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Sermon; Easter 7C; John 17:20-26

Today's gospel passage is the conclusion of the Farewell Discourse – that long monologue that runs from the time Judas leaves to betray Jesus to the time Jesus and the disciples leave for Gethsemane. This is a long passage running 4-1/2 chapters long. And today's passage comes from not only the Farewell Discourse, but specifically from what is called the High Priestly Prayer that brings to an end the Farewell Discourse. Today's passage encompasses the final third of that prayer. It is here that Jesus is preparing his disciples for his imminent departure. Liturgically speaking, we are in the same boat as his disciples as we celebrated the Feast of the Ascension last Thursday – we are being prepared for his departure.

“Little children, I am with you only a little longer. I give you a new commandment that you love one another as I have loved you. Do not be troubled; believe in God, believe also in me.”

These are some of the words Jesus speaks to his disciples in his last hours. As I said, the Farewell Discourse ends with the High Priestly Prayer of Chapter 17. This prayer focuses on Jesus asking the Father to glorify the Son so that the Son may glorify the Father. This prayer confirms the Son is co-eternal with the Father. This prayer asks that the Father be present in Jesus' disciples. And this prayer asks that those disciples, and all who come to believe through them, may become one just as the Father and Son are one. And this is where we are today – at the close of the High Priestly Prayer.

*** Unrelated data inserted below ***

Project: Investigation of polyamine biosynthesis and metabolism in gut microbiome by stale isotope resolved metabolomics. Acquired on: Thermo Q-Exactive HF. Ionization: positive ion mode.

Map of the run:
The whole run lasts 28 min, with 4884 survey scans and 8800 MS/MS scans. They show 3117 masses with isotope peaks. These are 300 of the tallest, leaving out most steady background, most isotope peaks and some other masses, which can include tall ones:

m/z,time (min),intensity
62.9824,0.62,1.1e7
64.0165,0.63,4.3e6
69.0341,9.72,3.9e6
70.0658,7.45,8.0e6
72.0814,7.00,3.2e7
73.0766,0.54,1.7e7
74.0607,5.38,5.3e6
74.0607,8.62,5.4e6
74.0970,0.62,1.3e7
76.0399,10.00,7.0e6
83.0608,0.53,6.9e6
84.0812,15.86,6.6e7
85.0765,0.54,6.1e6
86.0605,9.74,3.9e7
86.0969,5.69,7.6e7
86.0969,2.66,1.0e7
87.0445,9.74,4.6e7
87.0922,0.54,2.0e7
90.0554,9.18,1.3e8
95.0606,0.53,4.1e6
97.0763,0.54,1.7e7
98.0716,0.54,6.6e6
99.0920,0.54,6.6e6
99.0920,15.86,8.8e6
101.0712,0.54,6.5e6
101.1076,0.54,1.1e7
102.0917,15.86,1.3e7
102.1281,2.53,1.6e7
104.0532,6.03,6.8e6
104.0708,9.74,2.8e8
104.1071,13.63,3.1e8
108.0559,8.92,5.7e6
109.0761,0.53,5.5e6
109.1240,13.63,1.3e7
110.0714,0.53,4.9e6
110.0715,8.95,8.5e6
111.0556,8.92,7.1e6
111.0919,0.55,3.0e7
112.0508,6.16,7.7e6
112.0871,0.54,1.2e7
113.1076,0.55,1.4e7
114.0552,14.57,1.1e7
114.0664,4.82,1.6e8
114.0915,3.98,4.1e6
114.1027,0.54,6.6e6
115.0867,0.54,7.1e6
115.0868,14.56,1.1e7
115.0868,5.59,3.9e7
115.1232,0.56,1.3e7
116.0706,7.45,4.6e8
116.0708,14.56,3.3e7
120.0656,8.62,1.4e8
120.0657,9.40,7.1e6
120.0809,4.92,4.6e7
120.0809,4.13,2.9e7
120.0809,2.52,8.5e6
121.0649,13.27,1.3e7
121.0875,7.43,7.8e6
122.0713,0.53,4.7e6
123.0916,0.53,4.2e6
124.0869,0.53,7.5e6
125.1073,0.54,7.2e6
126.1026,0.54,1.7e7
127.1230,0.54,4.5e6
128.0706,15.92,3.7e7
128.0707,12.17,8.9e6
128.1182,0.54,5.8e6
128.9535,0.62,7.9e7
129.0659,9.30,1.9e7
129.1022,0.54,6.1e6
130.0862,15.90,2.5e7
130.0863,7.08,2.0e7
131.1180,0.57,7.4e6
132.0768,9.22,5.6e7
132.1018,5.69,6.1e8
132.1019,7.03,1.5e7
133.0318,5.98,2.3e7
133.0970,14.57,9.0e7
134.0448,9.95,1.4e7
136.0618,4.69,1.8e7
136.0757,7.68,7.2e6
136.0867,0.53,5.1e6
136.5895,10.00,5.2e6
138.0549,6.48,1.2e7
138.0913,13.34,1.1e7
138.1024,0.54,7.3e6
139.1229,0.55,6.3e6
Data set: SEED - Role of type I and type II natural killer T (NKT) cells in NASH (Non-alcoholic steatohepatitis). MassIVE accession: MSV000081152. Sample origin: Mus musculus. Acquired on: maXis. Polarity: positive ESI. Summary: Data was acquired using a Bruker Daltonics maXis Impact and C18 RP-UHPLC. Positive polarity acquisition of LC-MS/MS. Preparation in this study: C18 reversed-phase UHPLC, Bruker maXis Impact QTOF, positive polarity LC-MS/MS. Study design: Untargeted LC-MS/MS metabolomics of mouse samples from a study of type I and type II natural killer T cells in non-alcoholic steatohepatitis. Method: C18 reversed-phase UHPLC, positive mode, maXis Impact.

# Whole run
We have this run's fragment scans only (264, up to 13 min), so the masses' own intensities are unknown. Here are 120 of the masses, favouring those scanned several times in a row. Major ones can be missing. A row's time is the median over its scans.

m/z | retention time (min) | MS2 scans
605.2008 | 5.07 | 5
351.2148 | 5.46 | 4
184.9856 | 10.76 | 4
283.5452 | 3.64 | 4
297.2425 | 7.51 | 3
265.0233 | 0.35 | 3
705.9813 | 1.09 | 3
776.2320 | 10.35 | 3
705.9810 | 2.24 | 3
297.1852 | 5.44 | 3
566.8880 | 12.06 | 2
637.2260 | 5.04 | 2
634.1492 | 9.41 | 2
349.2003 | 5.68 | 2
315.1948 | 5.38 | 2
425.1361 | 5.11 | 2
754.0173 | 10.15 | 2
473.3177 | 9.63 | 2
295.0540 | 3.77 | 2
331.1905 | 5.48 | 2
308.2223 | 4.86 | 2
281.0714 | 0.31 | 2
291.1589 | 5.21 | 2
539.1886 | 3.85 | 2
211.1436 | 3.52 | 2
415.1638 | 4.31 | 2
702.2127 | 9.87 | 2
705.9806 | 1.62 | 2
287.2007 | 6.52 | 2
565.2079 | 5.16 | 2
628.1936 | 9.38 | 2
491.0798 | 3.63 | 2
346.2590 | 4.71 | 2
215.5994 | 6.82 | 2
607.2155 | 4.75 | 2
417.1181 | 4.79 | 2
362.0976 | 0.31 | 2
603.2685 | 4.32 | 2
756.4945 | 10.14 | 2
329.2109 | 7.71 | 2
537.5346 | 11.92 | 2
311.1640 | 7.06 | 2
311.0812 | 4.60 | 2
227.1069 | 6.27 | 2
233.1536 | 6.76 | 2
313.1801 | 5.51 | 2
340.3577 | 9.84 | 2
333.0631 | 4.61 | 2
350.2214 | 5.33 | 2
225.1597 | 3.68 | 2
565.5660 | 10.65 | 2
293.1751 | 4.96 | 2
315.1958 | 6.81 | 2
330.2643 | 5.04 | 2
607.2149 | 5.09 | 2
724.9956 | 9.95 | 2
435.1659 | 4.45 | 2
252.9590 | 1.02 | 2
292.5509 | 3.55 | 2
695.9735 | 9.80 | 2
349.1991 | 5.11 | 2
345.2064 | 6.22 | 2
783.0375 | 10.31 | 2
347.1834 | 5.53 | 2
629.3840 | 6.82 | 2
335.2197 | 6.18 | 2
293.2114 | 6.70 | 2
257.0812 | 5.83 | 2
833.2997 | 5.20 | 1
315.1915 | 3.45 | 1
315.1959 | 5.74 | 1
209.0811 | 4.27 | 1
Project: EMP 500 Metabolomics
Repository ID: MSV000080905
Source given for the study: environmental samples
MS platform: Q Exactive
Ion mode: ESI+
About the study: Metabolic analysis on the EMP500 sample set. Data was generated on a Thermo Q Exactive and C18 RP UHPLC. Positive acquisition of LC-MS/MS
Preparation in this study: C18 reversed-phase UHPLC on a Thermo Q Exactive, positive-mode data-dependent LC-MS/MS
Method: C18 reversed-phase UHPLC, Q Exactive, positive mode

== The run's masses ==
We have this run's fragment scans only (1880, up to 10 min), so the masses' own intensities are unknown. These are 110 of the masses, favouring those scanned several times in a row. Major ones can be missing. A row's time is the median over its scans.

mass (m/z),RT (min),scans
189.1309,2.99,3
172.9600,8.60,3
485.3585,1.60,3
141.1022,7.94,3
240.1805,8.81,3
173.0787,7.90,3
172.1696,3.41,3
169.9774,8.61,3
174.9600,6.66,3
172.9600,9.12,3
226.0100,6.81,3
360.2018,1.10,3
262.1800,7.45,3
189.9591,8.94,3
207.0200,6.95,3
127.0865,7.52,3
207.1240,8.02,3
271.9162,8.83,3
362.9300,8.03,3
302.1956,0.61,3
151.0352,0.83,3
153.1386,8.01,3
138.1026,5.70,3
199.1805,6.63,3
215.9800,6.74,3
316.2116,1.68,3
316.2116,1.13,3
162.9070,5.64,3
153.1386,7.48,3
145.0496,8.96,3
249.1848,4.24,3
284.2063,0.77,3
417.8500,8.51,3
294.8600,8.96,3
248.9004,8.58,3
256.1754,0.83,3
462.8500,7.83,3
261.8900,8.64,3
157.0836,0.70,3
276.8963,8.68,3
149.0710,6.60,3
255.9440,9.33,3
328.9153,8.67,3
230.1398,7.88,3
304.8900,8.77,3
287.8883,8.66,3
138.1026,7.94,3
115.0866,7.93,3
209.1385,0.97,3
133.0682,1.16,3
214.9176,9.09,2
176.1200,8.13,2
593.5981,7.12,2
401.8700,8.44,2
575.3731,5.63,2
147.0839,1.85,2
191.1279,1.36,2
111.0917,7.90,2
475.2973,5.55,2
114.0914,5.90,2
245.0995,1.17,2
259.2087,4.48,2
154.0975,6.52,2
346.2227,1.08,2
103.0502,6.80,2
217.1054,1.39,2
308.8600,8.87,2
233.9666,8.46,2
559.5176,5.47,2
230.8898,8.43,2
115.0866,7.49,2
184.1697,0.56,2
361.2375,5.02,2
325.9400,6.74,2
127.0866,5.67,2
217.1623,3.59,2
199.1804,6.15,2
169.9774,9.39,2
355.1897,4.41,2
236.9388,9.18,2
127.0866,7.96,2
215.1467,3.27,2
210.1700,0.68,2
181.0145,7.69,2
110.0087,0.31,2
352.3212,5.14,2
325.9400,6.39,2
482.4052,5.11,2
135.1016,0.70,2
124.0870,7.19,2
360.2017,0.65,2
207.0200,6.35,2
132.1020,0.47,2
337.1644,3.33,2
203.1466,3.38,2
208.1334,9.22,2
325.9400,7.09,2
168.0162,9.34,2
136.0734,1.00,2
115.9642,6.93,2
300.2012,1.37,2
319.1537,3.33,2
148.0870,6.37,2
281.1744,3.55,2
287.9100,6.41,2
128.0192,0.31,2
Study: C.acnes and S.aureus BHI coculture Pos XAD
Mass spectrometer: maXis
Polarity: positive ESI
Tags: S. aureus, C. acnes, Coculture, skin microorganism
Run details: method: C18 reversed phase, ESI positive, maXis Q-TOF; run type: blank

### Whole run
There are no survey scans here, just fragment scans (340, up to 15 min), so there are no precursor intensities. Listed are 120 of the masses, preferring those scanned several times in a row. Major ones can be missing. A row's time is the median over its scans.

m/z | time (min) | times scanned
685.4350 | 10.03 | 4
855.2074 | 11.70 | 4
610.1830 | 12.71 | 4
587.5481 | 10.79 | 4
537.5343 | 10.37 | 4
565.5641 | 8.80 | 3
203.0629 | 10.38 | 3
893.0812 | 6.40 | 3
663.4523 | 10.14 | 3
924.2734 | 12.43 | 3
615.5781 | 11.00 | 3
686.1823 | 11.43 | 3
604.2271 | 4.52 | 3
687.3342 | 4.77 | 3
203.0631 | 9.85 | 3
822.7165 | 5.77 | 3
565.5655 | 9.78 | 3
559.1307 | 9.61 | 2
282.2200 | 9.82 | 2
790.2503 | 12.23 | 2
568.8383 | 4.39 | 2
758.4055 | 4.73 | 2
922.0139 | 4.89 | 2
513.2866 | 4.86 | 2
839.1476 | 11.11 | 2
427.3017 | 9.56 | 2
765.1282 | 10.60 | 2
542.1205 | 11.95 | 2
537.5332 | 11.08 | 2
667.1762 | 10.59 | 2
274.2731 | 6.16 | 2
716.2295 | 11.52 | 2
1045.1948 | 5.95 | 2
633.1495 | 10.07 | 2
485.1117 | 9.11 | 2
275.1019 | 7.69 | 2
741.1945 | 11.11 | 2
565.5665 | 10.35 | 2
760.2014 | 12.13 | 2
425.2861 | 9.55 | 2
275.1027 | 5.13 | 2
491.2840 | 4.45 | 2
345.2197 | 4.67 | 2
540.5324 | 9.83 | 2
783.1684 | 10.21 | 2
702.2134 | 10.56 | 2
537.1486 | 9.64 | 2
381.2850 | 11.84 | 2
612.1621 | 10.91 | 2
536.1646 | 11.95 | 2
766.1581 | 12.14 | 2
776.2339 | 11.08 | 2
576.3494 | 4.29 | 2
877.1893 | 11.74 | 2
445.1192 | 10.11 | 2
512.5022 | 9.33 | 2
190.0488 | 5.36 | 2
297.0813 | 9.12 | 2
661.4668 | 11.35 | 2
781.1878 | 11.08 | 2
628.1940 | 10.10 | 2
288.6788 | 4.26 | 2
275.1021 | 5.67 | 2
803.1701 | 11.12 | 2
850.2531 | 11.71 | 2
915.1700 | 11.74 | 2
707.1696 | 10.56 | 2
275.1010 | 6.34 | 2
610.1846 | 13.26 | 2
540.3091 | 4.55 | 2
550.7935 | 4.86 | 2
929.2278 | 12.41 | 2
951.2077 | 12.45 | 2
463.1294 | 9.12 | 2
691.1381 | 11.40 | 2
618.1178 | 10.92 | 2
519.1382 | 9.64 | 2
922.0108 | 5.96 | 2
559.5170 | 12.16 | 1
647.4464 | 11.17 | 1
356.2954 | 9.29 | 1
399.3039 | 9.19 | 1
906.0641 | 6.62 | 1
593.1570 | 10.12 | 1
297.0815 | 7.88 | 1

In this final section of the prayer, Jesus widens its scope to move beyond the eleven remaining disciples to all those who come to believe by way of evangelism. But even in this widening, the goal is always unity – unity in God and unity among believers. “I ask that they may become one; As you are in me and I in you, may they be in us; that they may be one as we are one.”

Over the course of this Ester season I've preached on not being afraid and seeing how things can change as long as we keep the resurrected Christ as our focus. I've preached on not fearing outsiders and doubts as we reach out our hands in love. I've preached on not fearing persecution or death as Christ has given us freedom to live without fear. To live fearlessly as members of the community of God. To allow God to change us into holy people. When we live fearlessly, recognizing that God changes not only us but the world around us through us, we are that much closer to not only the kingdom, but the unity for which Christ prayed.

People have heard me refer to John as “the gospel of the walrus” because it sounds like that song at times: “I am he and he is me and we are all together.” Today's lesson, and all of Chapter 17 for that matter, can sound that way. But that really only scratches the surface of this passage and chapter. It then becomes our duty to explore and dig deeper into the pages of scripture.